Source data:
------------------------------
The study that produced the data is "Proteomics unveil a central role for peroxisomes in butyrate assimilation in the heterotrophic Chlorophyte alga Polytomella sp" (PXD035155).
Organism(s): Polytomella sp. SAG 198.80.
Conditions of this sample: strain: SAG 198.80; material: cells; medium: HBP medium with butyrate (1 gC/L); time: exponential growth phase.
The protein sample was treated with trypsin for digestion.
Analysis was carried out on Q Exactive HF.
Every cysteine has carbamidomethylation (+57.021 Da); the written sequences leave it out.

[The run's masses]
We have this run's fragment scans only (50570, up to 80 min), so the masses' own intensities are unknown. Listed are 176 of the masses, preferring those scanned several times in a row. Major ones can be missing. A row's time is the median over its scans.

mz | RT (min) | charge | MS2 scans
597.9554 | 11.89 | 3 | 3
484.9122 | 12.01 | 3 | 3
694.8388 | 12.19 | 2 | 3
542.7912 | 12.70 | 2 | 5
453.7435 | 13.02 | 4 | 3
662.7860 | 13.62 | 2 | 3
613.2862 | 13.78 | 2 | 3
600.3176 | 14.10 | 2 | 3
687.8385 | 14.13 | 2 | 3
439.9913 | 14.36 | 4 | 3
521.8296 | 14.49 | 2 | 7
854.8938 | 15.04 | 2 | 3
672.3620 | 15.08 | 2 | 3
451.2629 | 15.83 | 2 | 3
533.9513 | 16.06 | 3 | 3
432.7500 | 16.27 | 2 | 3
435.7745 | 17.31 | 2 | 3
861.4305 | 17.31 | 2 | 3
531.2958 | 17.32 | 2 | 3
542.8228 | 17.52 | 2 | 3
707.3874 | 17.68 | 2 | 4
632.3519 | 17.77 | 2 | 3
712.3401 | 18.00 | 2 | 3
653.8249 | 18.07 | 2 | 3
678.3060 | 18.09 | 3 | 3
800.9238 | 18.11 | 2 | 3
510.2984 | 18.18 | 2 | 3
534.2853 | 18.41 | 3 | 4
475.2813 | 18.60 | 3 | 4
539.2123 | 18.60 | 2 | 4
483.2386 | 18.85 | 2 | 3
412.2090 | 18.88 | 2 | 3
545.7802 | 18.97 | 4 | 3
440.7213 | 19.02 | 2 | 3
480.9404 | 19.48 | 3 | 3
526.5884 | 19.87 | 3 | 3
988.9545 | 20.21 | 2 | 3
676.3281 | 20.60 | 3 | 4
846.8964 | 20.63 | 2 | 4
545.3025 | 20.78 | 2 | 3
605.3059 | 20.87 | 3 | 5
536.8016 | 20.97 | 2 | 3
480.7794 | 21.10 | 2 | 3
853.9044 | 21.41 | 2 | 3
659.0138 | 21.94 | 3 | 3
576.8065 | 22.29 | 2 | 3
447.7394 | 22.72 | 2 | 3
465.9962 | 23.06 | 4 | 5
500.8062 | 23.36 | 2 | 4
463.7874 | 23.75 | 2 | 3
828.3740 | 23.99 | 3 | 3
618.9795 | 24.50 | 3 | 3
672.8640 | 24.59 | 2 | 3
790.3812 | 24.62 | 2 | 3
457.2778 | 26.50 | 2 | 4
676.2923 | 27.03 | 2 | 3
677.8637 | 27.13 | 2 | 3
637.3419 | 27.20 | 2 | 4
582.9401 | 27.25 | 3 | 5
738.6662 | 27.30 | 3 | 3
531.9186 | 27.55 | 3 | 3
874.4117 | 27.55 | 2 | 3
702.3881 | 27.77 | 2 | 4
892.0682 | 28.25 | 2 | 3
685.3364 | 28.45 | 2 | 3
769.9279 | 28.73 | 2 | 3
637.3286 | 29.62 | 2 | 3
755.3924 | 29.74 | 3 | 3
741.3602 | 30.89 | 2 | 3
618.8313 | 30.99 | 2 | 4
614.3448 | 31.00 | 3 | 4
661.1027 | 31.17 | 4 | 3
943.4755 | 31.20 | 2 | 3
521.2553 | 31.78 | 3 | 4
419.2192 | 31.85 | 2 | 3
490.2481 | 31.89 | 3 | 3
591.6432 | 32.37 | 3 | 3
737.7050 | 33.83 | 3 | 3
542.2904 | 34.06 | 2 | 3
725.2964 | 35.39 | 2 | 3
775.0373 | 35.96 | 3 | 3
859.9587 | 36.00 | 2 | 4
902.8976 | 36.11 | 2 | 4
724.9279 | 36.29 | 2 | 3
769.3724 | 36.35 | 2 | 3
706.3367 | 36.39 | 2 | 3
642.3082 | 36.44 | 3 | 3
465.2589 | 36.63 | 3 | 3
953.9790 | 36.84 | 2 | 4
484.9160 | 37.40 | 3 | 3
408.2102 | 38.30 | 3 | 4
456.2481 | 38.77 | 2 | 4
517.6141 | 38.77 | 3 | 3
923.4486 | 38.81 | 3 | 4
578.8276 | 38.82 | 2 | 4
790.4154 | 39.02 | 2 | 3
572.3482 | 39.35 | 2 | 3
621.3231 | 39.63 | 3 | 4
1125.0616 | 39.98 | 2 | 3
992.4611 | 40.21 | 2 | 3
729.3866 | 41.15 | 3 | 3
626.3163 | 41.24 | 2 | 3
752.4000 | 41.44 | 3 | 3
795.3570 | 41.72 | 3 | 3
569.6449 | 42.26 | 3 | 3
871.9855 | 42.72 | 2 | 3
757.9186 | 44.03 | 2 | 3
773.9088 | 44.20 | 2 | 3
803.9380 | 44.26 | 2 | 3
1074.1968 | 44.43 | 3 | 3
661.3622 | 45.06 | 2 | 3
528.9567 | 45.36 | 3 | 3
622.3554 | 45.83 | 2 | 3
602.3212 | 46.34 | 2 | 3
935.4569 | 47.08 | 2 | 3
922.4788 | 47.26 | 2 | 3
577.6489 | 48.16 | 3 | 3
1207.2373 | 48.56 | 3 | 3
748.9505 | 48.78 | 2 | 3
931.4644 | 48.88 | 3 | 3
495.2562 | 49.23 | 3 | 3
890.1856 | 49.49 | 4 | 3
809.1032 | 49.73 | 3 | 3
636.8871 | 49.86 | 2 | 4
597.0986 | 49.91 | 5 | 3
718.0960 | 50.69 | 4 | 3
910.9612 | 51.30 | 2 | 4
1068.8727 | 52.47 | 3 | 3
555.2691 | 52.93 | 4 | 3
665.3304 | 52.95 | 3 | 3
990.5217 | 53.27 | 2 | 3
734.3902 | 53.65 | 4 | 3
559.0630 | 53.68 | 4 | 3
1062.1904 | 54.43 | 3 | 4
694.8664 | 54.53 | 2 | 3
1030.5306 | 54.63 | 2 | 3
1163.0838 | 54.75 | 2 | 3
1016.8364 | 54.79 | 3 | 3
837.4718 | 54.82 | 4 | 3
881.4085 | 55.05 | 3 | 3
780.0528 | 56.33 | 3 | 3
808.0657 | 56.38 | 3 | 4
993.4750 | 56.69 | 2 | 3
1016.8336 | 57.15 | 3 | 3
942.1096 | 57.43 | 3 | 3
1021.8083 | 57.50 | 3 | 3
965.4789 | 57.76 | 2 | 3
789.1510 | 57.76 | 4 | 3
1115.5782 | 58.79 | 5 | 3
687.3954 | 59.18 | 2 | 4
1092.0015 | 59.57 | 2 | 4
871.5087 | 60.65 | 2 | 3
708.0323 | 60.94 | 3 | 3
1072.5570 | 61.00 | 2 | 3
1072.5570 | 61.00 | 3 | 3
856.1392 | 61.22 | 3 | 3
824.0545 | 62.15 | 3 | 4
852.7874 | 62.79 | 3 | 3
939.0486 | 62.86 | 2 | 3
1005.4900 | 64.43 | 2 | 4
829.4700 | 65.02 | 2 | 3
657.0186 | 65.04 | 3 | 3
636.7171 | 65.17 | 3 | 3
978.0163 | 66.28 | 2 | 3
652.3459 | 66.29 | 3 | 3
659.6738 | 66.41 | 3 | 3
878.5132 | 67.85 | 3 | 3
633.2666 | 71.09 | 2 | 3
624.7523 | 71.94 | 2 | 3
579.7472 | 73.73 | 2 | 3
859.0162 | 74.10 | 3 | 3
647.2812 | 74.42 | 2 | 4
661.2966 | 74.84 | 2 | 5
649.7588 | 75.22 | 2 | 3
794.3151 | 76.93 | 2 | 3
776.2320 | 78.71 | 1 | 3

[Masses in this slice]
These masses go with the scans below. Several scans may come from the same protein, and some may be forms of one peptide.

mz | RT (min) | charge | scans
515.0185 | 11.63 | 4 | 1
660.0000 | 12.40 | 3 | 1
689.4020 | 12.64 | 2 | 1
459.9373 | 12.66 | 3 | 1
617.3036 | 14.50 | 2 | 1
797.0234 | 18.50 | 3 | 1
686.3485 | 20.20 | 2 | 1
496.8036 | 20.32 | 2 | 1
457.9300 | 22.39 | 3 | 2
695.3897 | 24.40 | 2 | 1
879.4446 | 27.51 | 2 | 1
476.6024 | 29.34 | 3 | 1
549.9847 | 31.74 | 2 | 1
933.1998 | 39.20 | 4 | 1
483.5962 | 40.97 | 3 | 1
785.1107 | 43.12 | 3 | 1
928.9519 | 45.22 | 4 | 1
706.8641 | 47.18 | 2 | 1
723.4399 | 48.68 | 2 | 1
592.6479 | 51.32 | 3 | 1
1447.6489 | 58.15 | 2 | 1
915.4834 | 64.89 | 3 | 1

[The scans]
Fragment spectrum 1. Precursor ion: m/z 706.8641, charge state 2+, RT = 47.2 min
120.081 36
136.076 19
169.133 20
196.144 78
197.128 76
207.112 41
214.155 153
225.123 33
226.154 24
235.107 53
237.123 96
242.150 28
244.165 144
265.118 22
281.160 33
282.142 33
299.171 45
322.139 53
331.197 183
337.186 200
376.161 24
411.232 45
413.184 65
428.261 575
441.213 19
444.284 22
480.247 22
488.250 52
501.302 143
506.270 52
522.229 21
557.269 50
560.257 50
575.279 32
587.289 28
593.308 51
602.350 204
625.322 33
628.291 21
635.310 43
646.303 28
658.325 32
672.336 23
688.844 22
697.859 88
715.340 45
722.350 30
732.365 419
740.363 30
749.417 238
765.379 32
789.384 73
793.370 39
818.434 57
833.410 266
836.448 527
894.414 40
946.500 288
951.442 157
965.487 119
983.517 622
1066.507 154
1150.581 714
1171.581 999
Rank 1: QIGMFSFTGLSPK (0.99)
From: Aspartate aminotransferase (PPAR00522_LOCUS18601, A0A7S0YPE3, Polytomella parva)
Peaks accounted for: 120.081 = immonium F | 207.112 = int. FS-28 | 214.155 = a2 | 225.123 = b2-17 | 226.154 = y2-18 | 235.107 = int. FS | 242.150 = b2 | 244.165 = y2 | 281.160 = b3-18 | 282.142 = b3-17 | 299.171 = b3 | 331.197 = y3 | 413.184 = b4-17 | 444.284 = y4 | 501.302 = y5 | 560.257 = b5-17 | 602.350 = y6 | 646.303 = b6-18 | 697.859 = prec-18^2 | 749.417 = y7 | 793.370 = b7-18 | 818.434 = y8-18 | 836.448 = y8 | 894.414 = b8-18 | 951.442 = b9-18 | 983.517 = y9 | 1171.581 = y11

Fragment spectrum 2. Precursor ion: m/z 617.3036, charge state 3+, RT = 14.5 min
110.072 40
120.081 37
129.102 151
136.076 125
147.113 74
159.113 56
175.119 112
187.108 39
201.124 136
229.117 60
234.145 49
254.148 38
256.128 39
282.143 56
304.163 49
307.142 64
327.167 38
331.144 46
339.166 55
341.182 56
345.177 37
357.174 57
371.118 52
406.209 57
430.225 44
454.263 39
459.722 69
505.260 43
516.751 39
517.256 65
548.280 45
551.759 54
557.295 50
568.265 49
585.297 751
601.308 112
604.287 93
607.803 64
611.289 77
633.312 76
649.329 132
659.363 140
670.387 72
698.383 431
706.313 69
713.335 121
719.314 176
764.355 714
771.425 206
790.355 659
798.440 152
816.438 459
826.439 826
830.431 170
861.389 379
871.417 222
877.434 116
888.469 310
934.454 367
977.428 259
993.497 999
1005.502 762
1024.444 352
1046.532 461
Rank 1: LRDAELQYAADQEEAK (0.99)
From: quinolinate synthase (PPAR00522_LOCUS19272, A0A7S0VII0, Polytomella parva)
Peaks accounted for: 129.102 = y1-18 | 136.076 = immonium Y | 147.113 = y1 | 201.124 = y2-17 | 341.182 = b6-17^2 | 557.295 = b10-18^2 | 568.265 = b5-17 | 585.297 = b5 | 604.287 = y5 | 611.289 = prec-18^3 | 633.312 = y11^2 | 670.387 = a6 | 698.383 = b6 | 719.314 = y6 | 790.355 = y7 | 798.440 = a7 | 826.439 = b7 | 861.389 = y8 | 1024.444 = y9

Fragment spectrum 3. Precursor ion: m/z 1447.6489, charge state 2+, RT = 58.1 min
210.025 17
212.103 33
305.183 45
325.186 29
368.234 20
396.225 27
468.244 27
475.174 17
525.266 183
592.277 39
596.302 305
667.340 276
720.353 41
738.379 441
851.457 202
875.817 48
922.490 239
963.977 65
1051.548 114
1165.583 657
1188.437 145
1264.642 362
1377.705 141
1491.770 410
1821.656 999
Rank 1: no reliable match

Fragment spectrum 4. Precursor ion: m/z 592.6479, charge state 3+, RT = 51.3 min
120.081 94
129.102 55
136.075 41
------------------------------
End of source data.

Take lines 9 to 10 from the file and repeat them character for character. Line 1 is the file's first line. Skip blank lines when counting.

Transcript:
mz | RT (min) | charge | MS2 scans
597.9554 | 11.89 | 3 | 3